The Problem with Process
In concept, process is a good thing. It can prevent unnecessary errors, smooth out workflow, and facilitate quality control and consistency.
Process works best where tasks are repetitive or filled with mind-numbing details which must be done, and done correctly. For example, it is hard to see how one can develop sophisticated, user-friendly software without a systematic way of writing, documenting, and testing code. And, of course, efficient and consistent manufacturing depends on well thought-out and reliable processes on the assembly line.
In fact, the whole idea of process management comes from the 19th century need to manufacture on a large scale, and do it with systematic efficiency and quality.
But in the intellectual realm of thought and practical human interaction, process can also be a refuge for the uncreative. It can be an apparently simple way to try to ignore or overcome the messiness of how people think and how people respond to others’ thoughts and communications. It is an apparently simple way to “manage” knowledge workers, to simplify the complexities that companies face in the real-world marketplace.
Too often, the interest in process masks the fact that most business success – the introduction of breakthrough products, an innovative marketing campaign, a clever, novel way to reduce costs and improve effectiveness – is as much an art as a science.
The problem with process is that it inherently defines a “right” way to do things. Certainly, we chance processes over time, tweak them, improve them as experience dictates. But it is difficult to get people to agree on change, or on what changes are necessary. Processes develop a life of their own. And you have to wonder if the time and effort couldn’t be better spent on improving products and customer outreach rather than improving the processes themselves, where we are concentrating on tools rather than on substance. (Yes, yes, I know. We create these processes because the employees on the line with customers, for example, shouldn’t have any room to make mistakes. But are the processes themselves a mistake? Might the customer not ultimately be better served with less restrictive guidelines?)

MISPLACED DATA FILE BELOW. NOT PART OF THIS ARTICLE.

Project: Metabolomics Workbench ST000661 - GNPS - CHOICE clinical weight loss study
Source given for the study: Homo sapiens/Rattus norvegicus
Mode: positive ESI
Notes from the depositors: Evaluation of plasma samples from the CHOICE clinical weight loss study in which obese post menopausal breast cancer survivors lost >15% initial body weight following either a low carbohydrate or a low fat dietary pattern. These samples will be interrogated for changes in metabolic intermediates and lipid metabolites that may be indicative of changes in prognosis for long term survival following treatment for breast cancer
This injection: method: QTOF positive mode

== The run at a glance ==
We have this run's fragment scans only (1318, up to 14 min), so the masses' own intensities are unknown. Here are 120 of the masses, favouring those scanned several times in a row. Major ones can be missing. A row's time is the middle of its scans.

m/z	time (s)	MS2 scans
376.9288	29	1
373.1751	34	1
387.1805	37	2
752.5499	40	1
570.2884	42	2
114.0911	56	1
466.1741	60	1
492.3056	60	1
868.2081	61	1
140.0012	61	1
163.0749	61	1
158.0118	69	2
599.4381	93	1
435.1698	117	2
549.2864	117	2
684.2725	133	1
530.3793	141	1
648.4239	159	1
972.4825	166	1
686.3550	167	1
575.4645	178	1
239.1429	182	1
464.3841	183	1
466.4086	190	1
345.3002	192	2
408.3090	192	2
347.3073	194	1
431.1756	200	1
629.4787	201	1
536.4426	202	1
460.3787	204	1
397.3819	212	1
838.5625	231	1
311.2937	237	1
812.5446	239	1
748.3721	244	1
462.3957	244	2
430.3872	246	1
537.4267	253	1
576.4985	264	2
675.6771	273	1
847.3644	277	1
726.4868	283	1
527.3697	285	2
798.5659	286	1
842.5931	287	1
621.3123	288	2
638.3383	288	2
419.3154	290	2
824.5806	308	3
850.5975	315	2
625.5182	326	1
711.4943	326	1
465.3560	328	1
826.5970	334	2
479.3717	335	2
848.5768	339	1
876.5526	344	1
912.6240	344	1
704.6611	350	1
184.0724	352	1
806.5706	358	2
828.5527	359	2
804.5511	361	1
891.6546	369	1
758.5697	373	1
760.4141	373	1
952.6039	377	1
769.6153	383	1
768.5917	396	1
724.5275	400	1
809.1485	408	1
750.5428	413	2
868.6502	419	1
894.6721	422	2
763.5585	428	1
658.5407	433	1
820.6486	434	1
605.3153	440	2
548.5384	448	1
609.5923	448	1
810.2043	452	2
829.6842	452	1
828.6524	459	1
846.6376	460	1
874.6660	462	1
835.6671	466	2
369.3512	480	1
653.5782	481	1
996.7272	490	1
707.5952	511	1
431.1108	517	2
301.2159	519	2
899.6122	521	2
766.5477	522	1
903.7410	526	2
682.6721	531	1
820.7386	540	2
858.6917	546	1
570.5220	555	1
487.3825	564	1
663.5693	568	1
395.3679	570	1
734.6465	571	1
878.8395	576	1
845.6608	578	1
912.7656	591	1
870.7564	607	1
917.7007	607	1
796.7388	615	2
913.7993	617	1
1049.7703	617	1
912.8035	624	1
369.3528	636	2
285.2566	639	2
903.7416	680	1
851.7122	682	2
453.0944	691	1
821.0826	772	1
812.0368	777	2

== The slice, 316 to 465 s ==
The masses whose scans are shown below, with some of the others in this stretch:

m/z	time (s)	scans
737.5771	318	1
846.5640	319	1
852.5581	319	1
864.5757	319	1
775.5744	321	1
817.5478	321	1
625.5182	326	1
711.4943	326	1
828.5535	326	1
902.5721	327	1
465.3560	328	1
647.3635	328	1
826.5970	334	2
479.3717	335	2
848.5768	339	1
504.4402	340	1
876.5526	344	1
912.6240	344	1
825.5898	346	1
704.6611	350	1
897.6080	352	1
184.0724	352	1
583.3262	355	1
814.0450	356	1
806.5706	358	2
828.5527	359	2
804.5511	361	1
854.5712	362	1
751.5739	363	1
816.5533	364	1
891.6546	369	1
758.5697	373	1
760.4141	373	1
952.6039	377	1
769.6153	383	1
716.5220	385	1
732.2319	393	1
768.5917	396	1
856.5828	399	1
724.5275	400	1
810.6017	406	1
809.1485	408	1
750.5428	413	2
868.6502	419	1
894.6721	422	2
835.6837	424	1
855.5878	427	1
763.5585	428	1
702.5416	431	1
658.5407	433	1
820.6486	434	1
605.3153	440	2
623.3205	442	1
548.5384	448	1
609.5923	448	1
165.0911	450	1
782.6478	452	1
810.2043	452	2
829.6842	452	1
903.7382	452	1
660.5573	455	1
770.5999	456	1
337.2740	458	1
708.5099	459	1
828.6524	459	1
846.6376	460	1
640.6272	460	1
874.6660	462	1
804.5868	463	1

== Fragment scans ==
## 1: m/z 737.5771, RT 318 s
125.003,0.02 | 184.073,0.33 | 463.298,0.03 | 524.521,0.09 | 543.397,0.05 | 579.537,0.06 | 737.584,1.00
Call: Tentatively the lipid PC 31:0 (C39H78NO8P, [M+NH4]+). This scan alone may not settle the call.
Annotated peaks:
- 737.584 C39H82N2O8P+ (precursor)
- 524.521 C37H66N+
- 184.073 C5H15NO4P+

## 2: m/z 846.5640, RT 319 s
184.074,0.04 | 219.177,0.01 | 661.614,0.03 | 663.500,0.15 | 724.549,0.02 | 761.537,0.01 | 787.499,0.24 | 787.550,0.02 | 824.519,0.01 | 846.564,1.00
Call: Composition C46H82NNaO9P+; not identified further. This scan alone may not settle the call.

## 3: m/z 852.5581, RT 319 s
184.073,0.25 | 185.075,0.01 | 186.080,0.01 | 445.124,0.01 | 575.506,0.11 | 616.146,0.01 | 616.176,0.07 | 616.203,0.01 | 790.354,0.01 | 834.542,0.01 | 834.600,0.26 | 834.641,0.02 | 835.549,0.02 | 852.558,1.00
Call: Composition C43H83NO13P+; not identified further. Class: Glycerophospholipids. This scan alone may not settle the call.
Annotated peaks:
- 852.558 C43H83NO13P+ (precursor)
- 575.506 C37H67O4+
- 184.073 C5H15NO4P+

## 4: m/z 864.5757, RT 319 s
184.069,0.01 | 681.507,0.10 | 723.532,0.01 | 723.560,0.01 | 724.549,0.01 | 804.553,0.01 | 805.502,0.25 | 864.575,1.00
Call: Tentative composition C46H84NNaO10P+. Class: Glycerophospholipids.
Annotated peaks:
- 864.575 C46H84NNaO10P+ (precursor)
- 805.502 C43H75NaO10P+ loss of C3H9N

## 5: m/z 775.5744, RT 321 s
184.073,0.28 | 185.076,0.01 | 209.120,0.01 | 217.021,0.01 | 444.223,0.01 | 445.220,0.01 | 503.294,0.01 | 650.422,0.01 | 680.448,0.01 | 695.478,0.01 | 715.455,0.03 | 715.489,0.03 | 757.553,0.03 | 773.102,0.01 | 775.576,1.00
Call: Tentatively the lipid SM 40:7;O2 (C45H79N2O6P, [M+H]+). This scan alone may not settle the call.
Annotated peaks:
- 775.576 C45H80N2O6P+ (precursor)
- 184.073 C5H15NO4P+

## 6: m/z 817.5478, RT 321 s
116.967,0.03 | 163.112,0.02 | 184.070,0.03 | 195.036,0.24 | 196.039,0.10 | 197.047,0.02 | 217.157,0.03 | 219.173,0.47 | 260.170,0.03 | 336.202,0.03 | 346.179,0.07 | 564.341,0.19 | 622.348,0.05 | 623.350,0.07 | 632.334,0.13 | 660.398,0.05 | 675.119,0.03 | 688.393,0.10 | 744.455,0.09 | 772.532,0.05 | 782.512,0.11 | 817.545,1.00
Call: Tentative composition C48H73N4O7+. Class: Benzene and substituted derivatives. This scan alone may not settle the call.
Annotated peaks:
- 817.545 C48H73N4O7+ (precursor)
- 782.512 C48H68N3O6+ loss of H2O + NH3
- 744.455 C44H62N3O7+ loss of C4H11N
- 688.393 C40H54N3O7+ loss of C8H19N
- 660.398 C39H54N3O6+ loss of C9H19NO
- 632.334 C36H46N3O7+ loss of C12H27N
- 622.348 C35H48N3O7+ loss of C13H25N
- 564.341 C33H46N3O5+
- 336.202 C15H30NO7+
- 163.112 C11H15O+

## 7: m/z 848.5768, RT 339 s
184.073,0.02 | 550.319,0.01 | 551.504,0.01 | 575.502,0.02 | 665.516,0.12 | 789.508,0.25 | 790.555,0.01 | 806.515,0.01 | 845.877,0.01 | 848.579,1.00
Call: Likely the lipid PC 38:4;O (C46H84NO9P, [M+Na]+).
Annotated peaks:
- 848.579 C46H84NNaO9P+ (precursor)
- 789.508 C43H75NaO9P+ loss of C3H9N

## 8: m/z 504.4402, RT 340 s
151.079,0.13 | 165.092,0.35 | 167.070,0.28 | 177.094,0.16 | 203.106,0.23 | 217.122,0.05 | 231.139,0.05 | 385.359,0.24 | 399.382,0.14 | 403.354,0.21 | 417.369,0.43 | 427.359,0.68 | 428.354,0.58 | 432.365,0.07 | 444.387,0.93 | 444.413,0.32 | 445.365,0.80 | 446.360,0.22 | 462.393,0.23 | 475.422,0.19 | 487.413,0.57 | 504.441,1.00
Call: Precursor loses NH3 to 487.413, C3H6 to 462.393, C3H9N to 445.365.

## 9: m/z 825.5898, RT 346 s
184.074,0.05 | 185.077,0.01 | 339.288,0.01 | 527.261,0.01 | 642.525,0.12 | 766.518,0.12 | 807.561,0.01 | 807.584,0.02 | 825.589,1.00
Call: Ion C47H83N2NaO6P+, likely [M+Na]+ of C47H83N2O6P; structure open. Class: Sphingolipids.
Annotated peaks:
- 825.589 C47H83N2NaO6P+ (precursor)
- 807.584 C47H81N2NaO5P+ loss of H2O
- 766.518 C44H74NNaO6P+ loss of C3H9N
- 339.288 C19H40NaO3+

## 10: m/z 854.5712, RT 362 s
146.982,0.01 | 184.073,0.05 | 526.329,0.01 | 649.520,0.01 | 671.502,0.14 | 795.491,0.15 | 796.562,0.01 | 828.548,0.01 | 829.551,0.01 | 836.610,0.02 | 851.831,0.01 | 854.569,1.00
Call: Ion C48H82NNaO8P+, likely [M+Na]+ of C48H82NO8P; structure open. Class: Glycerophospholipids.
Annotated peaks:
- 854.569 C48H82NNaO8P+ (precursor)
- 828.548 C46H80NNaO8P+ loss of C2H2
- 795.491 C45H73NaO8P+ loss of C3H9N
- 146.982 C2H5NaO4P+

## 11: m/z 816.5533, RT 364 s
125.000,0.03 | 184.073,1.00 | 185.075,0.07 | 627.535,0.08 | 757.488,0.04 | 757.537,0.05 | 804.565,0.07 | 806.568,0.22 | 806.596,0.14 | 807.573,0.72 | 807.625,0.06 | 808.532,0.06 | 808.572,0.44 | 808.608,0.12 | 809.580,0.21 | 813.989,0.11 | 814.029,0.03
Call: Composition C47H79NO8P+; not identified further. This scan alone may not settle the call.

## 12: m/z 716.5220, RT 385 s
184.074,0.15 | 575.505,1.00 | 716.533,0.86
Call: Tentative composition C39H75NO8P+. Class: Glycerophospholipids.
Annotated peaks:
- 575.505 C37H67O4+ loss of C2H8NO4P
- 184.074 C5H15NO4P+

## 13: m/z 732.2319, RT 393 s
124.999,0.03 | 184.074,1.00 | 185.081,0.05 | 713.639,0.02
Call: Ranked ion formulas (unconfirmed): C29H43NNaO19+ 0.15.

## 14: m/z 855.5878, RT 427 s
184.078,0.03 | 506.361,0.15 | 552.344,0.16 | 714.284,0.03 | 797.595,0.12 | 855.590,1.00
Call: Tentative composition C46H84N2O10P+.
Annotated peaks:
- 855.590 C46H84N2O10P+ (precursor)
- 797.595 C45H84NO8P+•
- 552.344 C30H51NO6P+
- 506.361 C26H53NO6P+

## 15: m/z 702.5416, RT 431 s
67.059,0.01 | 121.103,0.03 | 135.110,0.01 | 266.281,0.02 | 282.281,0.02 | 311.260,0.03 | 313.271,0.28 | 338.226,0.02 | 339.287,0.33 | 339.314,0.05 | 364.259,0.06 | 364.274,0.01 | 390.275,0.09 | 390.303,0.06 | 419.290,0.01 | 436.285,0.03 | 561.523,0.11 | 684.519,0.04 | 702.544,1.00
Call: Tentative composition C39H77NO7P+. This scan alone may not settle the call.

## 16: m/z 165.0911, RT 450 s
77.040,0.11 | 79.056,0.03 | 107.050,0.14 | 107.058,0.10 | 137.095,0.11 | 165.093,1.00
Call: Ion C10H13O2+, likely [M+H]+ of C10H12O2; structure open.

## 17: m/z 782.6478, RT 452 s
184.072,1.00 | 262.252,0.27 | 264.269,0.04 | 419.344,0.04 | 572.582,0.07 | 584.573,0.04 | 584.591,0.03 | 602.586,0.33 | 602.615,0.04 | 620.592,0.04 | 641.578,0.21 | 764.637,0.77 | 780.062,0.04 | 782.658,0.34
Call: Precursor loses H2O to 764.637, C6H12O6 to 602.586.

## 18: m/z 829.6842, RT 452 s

But process is easier to manage and measure.
True innovation steps outside the norms. And once you’ve stepped outside the norms, you’ve stepped sideways with process.
Let me be clear: I am not saying that process is a bad thing. I am not saying that there aren’t real benefits to processes. What I am saying is that the creation of processes needs to be selective.
By its very definition, creativity is anomalous. By their very definition, market changing products are the result of aberrant thinking.
The problem with process – for marketing or any other intellectual endeavor, for any arena that deals directly with the chaos of human interaction and the messiness of the real world marketplace – is that it tries to create a science where the only scientific law is the law of entropy (that nature tends to move from order to disorder).
The problem with process is that, intellectually, it can create a comfort zone for mediocrity, and mediocrity done “right.”
The problem with process is not “process,” but how we try to use it.
To achieve 21st century market success, companies much dare to go beyond process. To achieve 21st century market success, companies must move beyond our manufacturing intellectual framework. We must learn to tolerate some creative chaos. And we must develop a new intellectual framework to both foster it and manage it.